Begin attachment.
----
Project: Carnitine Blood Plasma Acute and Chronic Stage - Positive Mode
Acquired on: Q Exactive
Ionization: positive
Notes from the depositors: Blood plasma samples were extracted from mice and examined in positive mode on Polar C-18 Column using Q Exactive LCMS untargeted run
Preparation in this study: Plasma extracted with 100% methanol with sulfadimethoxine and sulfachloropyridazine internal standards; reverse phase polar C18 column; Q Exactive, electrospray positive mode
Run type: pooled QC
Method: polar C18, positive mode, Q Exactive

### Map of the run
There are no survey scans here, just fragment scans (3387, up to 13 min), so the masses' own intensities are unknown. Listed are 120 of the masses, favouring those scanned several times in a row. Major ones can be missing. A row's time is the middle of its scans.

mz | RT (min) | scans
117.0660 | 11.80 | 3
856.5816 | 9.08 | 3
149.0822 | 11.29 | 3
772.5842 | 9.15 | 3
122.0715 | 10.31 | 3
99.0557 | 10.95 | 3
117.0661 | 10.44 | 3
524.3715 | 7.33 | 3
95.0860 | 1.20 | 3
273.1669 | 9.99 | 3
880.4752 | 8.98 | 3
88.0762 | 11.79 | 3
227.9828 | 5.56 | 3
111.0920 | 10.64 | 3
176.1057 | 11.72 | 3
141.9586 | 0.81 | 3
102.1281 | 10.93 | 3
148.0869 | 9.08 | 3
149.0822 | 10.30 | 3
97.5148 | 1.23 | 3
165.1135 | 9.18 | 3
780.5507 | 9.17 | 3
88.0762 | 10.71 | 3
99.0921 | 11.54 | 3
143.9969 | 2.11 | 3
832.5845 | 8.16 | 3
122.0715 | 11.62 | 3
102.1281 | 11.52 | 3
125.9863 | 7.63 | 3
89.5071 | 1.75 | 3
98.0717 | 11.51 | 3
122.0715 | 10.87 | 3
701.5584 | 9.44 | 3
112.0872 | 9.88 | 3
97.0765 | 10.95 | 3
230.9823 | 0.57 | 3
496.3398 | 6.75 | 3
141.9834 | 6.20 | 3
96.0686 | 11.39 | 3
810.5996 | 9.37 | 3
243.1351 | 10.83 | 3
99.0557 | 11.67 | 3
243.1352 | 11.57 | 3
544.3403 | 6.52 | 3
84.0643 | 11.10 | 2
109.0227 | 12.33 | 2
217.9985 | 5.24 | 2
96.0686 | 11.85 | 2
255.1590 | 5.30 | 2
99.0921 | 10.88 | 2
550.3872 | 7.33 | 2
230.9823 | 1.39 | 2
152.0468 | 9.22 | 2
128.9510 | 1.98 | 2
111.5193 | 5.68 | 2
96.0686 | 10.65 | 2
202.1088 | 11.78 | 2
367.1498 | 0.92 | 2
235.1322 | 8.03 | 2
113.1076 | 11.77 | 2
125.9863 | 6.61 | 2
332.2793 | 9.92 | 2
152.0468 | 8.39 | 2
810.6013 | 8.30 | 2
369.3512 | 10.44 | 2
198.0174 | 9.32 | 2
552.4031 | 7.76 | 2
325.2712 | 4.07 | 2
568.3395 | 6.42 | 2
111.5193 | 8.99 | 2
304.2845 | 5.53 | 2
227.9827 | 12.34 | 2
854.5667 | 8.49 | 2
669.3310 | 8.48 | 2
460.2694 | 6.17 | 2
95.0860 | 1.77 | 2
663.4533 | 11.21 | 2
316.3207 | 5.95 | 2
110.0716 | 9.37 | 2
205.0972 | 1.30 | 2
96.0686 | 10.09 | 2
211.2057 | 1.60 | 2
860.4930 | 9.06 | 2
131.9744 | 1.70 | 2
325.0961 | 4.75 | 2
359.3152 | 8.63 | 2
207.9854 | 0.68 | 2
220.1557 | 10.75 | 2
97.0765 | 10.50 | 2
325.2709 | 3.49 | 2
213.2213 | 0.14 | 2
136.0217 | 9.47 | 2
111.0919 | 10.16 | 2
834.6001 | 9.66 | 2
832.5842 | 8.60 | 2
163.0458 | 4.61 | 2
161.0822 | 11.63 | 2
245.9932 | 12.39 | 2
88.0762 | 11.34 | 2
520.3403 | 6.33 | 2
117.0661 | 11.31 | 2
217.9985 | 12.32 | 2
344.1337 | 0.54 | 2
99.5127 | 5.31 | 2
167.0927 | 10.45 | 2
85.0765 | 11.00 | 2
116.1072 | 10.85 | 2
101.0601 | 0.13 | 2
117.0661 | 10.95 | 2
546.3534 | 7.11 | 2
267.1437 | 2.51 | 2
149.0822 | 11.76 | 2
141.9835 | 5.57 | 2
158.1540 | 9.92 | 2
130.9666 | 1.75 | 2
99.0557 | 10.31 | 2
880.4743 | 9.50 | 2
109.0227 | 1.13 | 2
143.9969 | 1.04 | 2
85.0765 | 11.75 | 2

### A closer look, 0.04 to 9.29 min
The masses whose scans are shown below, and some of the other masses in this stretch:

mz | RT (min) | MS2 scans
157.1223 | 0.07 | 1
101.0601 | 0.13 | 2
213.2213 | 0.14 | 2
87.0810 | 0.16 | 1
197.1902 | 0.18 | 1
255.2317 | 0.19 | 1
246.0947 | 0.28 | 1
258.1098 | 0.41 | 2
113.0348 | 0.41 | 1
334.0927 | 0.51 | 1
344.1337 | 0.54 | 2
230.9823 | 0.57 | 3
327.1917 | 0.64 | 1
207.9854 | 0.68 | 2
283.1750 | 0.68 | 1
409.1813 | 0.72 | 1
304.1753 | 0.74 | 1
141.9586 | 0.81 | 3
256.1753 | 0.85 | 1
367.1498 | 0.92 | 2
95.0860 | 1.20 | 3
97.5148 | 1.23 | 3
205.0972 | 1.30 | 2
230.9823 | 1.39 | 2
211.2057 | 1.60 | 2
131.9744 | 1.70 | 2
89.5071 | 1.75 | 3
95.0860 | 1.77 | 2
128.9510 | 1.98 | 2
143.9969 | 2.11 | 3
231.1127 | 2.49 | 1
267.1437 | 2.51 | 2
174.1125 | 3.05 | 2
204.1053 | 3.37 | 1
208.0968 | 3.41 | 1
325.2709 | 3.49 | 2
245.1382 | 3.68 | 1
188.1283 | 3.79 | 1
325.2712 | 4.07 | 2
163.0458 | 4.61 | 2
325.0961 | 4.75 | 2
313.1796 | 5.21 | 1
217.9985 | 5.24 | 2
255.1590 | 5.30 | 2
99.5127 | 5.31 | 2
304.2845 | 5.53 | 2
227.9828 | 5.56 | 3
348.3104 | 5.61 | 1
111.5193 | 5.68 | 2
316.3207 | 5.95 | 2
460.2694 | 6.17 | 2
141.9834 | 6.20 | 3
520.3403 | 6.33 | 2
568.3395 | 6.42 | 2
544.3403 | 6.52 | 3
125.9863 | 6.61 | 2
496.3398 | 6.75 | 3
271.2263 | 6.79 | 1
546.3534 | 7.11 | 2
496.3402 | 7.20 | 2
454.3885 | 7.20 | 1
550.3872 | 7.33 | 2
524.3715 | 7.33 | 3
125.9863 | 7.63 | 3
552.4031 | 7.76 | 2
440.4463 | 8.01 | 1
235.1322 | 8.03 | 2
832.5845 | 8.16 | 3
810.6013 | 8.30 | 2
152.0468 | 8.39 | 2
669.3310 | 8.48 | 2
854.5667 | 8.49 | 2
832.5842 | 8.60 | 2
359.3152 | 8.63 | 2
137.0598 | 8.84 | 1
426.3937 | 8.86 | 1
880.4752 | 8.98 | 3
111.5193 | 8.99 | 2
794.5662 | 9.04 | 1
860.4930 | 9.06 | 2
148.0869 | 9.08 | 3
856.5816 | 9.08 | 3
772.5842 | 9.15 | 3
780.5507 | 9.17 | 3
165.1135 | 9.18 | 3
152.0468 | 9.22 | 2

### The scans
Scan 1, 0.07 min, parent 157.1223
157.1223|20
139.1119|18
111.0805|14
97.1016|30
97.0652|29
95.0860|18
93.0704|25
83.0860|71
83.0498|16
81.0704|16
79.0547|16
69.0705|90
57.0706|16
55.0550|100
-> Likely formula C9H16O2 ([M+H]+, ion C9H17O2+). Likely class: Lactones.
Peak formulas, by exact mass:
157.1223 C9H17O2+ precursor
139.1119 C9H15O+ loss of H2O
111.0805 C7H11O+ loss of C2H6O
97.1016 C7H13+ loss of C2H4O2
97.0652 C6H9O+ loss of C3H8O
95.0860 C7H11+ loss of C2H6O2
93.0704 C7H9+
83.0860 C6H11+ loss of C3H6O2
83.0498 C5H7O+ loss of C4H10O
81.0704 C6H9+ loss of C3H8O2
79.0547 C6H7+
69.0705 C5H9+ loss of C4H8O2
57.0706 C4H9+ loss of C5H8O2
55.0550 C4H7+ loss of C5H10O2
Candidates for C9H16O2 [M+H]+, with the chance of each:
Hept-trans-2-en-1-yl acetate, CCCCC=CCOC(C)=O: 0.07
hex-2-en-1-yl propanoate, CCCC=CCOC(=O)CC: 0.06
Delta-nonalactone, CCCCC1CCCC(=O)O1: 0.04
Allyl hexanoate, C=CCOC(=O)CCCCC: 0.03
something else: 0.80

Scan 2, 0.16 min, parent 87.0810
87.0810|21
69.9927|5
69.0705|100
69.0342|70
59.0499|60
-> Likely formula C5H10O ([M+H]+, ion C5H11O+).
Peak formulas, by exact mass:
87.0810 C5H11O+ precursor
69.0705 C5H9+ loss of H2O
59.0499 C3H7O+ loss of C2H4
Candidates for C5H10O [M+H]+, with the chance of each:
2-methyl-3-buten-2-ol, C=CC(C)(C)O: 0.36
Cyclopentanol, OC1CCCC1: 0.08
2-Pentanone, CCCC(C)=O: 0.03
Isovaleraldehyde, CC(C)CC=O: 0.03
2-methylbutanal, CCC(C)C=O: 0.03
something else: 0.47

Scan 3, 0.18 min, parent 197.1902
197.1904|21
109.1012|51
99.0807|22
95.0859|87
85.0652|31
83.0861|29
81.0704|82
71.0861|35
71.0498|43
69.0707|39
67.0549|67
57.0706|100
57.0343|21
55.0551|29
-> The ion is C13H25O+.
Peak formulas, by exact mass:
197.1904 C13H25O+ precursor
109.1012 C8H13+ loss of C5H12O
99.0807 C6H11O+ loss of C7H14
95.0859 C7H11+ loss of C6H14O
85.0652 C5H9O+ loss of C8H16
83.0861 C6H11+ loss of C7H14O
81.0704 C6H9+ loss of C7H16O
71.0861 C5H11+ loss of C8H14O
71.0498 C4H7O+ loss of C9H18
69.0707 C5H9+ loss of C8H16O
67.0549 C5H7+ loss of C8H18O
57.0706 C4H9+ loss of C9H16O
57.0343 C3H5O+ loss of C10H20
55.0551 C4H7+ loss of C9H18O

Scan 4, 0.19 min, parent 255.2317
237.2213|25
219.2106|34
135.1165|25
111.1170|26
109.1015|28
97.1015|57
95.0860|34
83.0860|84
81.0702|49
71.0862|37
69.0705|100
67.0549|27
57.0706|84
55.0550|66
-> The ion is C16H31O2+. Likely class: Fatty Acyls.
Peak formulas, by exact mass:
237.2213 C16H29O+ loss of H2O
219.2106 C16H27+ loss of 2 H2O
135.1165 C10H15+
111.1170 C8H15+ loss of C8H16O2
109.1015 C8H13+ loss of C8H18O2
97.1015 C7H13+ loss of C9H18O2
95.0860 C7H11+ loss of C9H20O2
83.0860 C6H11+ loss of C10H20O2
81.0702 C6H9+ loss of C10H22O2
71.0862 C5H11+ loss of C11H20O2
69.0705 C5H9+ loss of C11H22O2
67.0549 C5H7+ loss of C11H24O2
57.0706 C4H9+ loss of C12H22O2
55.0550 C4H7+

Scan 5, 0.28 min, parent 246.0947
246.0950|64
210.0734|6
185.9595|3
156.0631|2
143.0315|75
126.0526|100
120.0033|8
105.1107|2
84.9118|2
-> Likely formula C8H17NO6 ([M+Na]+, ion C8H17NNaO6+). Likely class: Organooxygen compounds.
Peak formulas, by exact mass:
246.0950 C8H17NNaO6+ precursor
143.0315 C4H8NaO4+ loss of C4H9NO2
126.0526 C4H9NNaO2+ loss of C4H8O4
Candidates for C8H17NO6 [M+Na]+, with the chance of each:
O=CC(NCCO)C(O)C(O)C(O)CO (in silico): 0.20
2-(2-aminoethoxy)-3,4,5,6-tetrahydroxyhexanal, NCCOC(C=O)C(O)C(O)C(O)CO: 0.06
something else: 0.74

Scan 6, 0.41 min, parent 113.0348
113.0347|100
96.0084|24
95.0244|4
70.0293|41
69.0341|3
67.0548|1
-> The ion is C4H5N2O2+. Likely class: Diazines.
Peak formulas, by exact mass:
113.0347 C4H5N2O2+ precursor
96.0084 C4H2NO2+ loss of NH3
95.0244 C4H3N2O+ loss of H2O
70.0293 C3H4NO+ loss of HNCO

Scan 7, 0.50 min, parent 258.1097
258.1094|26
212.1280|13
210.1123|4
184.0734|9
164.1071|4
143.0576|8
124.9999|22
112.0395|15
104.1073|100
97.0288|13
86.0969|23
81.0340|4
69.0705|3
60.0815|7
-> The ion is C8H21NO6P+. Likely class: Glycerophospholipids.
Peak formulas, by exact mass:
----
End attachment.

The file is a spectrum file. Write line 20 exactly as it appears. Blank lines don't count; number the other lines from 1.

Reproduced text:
273.1669 | 9.99 | 3